As an active learner of foreign languages, I truly appreciated the invitation by author, Janina L. Klimas, to read her book Learn Any Language.
The book has a conversational tone to it and while that is a good thing, I can't help but also feel that it should have been less blog-ish and more organized. Despite the minor annoyances, the book does have useful information. I tried to focus on its important message.
One passage that strikes a chord with me about learning a foreign language is this (emphasis mine):
Understand that this is not going to be like reading and listening in your own language. There is going to be a learning curve. If you’re immersed in talking to people, your responses are probably not going to be like the ones that you can produce in your native language. You’re going to have to develop those skills. Your responses are probably going to be rudimentary. They’re going to be full of errors. You also need to understand that errors are natural and necessary. If you have something that you’re reading or listening to and you’re able to repeat it over and over again, you need to do so. You will learn more vocabulary each time, to the point where you deeply understand. In the process, you’re going to learn a lot of grammar, vocabulary and culture, entirely in context. It is then going to become your own language.
It is completely OK to make mistakes! This is something that I'm still trying to overcome although I speak six languages: English, Malay, Chinese, Cantonese, Italian, and a dialect in Hokkien. Italian is my first foreign language endeavor in 2013 and it is now in maintenance mode. The fear of making mistakes is real. I'm currently learning Swedish and Burmese, and the passage above is a great reminder.
Another tip from the book that I really liked is using notebooks to test your gaps. The author says, "Test yourself by writing down what you know you will need to be able to say in any given situation. [...] As you make these notes, you’re going to find your gaps. Your gaps are going to lead you to fill them. As you fill those gaps, your skills will continue to grow." Again, the emphasis is mine. I'm going to use my new Midori notebook as a Task Notebook.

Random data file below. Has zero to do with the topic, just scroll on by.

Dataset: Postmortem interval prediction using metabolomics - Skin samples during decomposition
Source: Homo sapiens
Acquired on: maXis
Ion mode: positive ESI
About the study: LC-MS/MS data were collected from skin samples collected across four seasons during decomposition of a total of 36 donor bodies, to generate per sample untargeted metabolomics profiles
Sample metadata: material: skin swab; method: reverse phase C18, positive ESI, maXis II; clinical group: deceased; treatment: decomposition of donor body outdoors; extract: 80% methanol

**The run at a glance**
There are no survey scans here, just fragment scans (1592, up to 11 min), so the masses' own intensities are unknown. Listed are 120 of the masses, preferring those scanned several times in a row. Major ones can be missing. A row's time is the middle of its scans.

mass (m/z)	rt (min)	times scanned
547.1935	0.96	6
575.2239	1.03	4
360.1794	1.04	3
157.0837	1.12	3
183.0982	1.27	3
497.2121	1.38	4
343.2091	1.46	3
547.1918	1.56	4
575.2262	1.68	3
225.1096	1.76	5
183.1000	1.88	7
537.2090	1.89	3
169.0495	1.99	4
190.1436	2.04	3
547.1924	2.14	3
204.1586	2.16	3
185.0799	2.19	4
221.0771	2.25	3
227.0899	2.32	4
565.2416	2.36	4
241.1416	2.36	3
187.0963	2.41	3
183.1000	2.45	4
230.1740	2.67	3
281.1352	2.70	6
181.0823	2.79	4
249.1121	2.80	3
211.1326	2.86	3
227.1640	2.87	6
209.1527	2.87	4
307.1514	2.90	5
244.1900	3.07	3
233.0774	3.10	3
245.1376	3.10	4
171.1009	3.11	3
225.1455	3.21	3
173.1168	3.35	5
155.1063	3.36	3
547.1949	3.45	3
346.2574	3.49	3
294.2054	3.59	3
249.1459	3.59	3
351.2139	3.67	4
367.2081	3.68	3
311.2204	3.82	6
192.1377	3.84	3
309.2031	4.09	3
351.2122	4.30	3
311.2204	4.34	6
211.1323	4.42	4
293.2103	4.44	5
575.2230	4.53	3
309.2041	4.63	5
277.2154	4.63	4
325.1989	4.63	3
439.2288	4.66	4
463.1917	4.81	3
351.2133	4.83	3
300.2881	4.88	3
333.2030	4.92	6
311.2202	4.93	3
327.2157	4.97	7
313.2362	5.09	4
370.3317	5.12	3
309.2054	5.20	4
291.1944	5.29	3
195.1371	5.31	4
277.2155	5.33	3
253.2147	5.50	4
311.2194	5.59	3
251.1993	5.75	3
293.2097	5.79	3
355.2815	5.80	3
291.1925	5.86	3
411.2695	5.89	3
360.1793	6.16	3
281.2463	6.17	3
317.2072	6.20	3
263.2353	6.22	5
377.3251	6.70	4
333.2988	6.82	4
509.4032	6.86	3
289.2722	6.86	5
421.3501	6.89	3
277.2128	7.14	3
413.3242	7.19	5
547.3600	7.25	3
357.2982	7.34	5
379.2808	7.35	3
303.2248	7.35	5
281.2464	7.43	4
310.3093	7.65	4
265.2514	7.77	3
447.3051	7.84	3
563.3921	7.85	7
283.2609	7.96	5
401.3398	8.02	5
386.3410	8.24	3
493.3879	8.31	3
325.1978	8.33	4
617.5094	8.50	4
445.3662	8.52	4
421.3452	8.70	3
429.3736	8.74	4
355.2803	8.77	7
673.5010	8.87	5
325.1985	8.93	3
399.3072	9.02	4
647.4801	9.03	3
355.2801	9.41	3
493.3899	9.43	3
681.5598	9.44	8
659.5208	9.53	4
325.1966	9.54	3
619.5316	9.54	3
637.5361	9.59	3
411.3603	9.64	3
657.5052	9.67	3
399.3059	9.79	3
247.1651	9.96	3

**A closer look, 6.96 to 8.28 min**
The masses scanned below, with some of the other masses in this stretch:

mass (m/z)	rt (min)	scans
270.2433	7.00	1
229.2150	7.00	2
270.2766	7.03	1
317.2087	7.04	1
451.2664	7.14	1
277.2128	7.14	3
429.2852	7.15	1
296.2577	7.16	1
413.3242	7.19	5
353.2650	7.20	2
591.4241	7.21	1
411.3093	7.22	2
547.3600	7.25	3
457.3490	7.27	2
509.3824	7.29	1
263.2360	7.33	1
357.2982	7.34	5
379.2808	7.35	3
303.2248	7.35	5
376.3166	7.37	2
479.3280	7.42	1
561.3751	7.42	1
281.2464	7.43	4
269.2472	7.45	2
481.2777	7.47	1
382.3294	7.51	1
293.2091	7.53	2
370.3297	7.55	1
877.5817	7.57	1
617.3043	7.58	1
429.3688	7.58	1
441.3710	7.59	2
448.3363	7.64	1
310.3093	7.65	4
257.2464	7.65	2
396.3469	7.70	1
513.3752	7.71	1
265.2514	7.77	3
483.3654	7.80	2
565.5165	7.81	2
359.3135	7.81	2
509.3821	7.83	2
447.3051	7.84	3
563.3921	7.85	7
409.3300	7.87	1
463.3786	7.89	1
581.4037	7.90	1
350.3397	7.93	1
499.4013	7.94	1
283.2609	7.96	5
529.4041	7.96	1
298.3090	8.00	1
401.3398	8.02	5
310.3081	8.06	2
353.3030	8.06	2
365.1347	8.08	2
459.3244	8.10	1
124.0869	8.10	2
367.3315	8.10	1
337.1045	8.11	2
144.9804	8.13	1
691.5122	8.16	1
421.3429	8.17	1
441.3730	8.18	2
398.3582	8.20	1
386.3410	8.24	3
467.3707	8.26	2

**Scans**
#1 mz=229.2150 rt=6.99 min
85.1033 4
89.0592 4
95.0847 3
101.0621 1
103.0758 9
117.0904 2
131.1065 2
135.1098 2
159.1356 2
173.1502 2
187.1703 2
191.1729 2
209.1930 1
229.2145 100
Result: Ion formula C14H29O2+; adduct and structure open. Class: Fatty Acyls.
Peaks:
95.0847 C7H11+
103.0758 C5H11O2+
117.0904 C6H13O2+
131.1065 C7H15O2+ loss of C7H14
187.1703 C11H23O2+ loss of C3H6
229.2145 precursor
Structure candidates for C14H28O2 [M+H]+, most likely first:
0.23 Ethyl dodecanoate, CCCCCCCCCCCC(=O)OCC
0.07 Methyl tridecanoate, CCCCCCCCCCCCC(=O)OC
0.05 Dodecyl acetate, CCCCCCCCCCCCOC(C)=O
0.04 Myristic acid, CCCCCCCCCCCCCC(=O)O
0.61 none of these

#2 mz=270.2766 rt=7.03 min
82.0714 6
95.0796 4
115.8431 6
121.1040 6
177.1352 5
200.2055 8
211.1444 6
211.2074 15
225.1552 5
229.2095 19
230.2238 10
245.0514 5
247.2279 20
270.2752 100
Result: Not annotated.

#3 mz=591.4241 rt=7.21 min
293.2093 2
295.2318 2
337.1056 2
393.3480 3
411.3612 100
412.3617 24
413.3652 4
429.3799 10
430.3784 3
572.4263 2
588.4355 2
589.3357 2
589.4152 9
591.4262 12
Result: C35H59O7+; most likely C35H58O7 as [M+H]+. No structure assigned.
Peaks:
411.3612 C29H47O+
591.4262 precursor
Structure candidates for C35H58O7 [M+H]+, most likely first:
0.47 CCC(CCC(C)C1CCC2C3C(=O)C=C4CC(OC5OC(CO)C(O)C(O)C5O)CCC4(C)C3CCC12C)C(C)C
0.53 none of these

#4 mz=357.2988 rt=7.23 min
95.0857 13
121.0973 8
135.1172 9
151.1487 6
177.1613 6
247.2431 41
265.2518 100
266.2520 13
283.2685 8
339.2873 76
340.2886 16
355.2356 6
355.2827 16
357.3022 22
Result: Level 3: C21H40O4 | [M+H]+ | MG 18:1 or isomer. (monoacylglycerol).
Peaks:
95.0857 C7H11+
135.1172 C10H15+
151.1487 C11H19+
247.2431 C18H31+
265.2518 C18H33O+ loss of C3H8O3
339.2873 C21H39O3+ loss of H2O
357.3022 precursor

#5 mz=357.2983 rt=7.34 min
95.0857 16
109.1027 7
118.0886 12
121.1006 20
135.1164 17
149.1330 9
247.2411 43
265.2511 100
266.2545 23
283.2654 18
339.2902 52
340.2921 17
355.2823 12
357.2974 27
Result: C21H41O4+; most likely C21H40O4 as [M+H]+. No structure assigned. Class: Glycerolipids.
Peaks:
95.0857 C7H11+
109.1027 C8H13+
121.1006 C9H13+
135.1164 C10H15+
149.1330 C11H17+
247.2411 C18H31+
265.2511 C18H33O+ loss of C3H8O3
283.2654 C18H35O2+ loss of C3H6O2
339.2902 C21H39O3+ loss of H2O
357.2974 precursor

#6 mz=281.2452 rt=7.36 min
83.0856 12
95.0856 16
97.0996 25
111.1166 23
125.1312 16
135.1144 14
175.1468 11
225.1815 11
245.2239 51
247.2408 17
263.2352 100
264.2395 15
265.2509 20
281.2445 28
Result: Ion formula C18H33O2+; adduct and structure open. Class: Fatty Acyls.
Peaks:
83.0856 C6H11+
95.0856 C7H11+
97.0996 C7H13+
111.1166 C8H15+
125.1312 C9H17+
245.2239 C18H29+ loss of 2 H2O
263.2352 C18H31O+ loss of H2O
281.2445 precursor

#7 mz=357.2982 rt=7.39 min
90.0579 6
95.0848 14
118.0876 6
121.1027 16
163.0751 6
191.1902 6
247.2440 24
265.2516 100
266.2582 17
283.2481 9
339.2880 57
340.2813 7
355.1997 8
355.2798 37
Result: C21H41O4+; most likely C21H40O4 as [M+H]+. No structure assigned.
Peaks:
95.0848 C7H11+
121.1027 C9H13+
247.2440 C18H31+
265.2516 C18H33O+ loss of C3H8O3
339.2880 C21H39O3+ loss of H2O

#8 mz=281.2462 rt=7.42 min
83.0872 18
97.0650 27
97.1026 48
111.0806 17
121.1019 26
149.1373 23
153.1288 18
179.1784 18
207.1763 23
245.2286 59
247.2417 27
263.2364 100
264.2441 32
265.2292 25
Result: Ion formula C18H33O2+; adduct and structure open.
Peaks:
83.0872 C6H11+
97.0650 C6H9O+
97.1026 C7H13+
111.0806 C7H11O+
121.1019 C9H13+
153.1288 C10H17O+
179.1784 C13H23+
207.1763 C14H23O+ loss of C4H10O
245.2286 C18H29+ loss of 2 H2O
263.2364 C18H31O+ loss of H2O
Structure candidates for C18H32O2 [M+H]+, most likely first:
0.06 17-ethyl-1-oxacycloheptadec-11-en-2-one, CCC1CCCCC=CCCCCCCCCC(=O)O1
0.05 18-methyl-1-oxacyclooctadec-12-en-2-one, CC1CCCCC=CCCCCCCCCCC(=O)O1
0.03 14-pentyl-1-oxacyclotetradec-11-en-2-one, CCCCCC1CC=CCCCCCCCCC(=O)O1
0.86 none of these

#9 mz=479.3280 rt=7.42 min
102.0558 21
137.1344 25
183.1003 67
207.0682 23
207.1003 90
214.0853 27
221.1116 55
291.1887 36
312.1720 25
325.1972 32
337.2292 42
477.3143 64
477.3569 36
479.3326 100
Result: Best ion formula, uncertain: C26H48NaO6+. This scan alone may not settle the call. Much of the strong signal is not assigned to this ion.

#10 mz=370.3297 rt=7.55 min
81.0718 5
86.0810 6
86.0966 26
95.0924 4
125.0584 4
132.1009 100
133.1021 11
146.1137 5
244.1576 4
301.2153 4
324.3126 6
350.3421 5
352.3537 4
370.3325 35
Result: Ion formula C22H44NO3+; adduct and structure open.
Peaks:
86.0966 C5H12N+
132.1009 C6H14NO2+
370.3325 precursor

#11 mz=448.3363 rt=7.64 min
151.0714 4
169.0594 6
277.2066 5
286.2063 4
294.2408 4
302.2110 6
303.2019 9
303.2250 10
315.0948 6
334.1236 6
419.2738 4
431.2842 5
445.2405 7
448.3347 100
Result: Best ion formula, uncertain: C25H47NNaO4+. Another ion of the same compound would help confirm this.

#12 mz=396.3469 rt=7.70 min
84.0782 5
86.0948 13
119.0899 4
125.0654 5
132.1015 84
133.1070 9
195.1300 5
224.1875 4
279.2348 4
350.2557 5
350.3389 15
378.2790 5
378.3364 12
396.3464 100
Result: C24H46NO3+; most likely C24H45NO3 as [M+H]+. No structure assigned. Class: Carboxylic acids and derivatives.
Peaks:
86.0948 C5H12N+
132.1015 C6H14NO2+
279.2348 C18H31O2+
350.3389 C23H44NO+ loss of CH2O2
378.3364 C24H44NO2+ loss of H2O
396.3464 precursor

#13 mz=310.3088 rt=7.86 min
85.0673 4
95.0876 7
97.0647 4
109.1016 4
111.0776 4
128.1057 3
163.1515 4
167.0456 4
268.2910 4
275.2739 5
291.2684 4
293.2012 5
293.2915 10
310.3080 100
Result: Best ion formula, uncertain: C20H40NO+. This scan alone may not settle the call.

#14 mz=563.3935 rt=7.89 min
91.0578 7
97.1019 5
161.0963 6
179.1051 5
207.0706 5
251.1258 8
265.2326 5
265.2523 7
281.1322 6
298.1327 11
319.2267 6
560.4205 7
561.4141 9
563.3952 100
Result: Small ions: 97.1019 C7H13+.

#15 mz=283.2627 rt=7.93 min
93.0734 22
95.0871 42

Another key message is engage with the language to ensure stickiness:
You don’t learn all of the words for fruits perfectly, then all of your numbers, then all vocabulary for vegetables and suddenly have the ability to create perfect sentences. You are constantly building your skills through engagement in the target language.
There are many useful illustrations in the book and at the end of each chapter, there is a section called "Action Step" that summarizes what needs to be done. It is packed with resources and tips (for example, how realia such as menu, train tickets, etc. can help us learn our target language). It explains why the traditional classroom approach is flawed which is less focus on communication and more focus on accuracy, grammar-based.
I think this is a great book for people who are total beginners to learning a foreign language. Having said that, as an experienced learner, I also found the book to be of good value and there are plenty of new things to learn!
Anyone can learn any language with the right tools and information. In this book, the reader will get the keys to learn ANY language. Learn how languages are learned and the specifics on different levels of fluency, as well as how long it takes to achieve fluency. Ways to measure progress at every point along the way are shared as well a series of actionable steps and exercises to get started. Learn to speak any language to any level of fluency you desire.
Many thanks to the author, Janina L. Klimas from Real Life Language for sending me a complimentary copy of this book.